UBS whistleblower gets $104M from IRS
Bradley Birkenfeld served 2.5 years in jail, but got paid for his help Tuesday
The U.S. Internal Revenue Service has awarded a former Swiss banker $104 million US for providing information about overseas tax cheats — the largest amount ever awarded by the agency, lawyers for the whistleblower announced Tuesday.
Bradley Birkenfeld is credited with exposing widespread tax evasion at Swiss bank UBS AG.
Birkenfeld himself served roughly two and-a-half years in prison for a fraud conspiracy conviction related to the case, which resulted in a $780 million fine against the bank and an unprecedented agreement requiring UBS to turn over thousands of names of suspected American tax dodgers to the IRS.
He was released from prison Aug. 1.
"The IRS today sent 104 million messages to whistleblowers around the world — that there is now a safe and secure way to report tax fraud and that the IRS is now paying awards," Birkenfeld's lawyers, Stephen M. Kohn and Dean A. Zerbe, said in a statement.
"The IRS also sent 104 million messages to banks around the world — stop enabling tax cheats or you will get caught."
The Canada Revenue Agency is also investigating how much undeclared income is being held in offshore bank accounts by those who owe on Canadian taxes.
Two years ago, a joint CBC News/Globe and Mail investigation revealed that more than 1,700 such accounts belonging to Canadians had turned up on a list of secret accounts in Switzerland.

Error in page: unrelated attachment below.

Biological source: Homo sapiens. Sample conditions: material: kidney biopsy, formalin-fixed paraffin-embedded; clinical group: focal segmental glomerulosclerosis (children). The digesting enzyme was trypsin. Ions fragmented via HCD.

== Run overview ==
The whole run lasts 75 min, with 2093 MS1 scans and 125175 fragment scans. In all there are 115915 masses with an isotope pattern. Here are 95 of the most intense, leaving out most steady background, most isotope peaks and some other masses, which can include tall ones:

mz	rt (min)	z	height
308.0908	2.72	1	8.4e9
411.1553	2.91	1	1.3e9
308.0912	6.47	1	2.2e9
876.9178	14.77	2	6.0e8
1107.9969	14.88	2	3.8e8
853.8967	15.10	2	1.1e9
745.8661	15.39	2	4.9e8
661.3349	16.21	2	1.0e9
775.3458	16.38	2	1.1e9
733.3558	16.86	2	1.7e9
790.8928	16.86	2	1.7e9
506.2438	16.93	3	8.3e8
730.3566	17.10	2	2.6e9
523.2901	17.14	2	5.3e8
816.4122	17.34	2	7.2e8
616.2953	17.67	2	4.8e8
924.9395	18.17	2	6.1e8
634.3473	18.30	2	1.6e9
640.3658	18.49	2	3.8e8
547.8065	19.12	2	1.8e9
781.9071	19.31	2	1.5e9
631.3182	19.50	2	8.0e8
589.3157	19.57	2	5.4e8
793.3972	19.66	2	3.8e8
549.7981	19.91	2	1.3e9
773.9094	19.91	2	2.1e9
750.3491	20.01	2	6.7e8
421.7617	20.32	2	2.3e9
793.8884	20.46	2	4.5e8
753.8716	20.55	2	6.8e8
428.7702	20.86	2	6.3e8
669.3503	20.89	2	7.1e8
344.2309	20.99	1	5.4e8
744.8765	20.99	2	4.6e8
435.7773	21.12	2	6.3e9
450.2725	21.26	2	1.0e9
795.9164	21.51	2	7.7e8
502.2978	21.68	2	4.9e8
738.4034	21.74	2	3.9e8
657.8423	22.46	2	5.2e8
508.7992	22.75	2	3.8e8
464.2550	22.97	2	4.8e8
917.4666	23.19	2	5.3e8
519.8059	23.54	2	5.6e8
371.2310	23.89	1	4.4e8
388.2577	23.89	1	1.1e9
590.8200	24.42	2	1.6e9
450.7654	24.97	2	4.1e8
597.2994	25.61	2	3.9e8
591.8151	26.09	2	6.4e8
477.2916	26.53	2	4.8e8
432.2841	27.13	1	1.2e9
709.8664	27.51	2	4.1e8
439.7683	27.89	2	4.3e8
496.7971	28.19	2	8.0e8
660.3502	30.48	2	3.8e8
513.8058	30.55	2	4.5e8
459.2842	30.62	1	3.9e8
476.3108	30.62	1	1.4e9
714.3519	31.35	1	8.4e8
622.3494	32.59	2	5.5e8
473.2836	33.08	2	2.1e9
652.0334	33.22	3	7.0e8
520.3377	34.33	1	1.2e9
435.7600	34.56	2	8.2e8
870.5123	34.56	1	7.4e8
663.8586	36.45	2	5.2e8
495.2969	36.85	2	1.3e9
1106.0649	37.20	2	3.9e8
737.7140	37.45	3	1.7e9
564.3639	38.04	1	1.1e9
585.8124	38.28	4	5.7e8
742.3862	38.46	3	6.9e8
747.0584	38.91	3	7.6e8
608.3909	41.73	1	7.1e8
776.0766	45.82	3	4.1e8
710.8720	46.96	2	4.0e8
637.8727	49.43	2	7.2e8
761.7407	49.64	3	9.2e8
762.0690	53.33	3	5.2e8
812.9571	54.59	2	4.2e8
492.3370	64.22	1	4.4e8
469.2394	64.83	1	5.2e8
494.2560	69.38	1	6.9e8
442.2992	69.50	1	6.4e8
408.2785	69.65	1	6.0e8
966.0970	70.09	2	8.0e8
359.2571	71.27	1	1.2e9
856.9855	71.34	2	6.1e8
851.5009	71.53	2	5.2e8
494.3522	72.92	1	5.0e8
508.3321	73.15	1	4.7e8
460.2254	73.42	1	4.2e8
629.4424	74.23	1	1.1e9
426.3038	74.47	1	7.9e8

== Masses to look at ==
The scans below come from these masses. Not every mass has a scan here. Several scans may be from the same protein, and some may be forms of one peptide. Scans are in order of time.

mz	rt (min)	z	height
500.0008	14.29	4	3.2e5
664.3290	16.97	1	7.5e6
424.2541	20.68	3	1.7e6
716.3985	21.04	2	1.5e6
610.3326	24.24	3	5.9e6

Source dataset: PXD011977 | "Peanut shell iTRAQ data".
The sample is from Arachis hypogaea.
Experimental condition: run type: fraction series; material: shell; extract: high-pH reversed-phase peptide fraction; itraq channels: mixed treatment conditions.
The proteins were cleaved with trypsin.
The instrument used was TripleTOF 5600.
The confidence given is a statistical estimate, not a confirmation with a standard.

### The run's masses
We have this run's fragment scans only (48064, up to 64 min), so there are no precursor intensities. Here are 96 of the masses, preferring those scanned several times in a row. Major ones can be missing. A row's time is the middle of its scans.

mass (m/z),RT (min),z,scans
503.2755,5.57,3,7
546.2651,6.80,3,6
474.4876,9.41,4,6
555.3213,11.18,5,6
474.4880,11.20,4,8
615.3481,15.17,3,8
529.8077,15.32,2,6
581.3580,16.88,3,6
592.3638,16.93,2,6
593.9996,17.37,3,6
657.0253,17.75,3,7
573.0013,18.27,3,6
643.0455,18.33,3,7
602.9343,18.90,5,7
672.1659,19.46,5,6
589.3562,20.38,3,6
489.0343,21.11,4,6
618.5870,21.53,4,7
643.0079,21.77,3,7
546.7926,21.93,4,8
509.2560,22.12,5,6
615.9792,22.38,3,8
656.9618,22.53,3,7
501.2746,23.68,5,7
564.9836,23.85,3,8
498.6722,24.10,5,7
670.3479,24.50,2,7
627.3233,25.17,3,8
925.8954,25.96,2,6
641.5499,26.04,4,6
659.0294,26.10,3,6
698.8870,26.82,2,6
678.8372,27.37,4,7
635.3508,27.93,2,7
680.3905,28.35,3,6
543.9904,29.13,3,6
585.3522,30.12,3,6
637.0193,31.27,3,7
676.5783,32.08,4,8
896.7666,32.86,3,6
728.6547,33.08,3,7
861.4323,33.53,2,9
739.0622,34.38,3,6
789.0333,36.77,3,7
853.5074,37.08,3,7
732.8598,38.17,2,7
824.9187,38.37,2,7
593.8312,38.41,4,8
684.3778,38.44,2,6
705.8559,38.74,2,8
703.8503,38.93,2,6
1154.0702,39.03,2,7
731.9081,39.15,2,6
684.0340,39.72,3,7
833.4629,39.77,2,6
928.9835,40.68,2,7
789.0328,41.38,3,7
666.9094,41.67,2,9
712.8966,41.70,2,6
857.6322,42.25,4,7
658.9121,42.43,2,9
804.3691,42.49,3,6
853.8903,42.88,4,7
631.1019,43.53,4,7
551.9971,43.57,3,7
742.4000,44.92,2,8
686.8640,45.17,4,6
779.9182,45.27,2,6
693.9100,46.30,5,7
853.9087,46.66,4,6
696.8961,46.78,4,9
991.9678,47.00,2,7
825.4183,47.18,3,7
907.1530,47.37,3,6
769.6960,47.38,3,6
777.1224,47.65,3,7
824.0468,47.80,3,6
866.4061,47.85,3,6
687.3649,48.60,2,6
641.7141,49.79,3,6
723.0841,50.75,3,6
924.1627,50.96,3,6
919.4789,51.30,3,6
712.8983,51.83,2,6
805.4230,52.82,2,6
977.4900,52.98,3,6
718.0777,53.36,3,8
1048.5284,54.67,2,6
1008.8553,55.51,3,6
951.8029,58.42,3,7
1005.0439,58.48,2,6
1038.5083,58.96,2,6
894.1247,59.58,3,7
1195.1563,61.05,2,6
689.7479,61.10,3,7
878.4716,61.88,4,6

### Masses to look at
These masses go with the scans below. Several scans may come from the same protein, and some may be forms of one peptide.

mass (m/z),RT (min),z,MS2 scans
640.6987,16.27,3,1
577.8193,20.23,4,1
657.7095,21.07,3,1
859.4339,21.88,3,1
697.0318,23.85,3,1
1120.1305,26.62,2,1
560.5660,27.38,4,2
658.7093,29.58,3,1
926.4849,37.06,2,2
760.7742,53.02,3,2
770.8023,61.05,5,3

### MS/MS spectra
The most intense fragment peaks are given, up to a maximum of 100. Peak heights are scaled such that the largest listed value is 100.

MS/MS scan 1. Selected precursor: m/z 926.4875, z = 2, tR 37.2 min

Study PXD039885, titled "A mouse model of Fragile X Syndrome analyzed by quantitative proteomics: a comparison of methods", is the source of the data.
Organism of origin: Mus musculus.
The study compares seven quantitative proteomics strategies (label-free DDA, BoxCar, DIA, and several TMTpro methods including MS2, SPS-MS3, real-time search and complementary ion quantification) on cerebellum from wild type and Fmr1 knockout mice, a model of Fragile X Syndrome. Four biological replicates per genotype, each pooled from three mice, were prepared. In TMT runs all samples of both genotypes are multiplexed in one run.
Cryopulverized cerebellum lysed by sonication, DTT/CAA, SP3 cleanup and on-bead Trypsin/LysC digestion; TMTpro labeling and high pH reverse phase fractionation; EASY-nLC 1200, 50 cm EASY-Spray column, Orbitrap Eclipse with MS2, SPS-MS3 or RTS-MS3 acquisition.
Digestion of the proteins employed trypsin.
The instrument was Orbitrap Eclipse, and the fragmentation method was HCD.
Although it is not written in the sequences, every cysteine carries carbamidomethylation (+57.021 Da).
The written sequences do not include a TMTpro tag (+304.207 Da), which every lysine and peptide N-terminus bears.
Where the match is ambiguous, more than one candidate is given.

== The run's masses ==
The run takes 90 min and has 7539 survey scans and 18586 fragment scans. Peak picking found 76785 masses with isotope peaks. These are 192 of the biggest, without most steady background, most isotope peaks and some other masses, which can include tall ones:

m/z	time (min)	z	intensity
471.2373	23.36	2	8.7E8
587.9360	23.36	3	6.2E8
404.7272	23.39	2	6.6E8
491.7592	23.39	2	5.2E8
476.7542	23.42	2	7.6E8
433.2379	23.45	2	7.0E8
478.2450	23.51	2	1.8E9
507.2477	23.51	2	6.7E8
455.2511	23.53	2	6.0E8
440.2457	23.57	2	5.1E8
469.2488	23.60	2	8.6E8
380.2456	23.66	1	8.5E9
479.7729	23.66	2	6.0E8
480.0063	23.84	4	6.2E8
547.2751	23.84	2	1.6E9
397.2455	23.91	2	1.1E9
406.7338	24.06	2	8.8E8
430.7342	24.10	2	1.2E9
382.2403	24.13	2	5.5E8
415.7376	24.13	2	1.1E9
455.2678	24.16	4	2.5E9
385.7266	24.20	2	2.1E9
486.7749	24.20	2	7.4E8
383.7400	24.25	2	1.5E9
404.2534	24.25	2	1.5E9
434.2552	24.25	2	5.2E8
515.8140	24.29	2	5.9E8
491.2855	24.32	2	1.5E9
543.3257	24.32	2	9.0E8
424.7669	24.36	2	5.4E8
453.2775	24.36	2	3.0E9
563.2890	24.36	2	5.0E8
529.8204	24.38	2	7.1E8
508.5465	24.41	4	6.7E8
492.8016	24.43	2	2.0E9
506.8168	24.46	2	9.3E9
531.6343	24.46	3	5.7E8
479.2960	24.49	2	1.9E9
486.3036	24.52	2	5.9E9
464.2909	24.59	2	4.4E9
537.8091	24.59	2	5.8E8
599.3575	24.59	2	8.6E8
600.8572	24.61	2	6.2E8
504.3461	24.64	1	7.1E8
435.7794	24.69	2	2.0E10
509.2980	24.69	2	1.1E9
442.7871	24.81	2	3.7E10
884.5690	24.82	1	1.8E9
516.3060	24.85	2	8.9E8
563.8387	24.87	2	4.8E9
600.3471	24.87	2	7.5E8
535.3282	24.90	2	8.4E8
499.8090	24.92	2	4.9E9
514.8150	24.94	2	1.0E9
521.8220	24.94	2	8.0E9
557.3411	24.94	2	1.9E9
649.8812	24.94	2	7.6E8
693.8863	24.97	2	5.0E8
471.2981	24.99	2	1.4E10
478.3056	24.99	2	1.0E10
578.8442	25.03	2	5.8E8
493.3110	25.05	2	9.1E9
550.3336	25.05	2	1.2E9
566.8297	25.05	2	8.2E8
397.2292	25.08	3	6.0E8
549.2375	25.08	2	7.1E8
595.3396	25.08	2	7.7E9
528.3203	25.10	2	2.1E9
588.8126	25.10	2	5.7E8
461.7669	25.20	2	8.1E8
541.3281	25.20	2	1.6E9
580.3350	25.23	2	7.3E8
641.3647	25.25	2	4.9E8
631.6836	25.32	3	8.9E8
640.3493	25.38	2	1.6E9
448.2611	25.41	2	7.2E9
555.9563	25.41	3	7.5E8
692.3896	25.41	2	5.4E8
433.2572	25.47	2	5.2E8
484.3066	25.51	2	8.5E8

Prime Minister Stephen Harper insisted tax evaders would be prosecuted.
"If some citizens use Swiss bank accounts to avoid paying lawful taxes, the government will prosecute them to the full extent of the law," he said in the House of Commons on Sept. 30, 2010.
Law seen as powerful tool
"The IRS believes that the whistleblower statute provides a valuable tool to combat tax non-compliance, and this award reflects our commitment to the law," IRS spokeswoman Michele Eldridge said in an email.
Birkenfeld has become something of a cause celebre among whistleblowers because of the magnitude of his case and the fact that he was jailed after cooperating with authorities. In a summary of the award provided by Birkenfeld's lawyers, the IRS said, "The comprehensive information provided by the whistleblower was exceptional in both its breadth and depth."
Federal prosecutors, however, had said Birkenfeld withheld information about his own dealings with a former UBS client who pleaded guilty in 2007 to tax charges.
With files from CBC News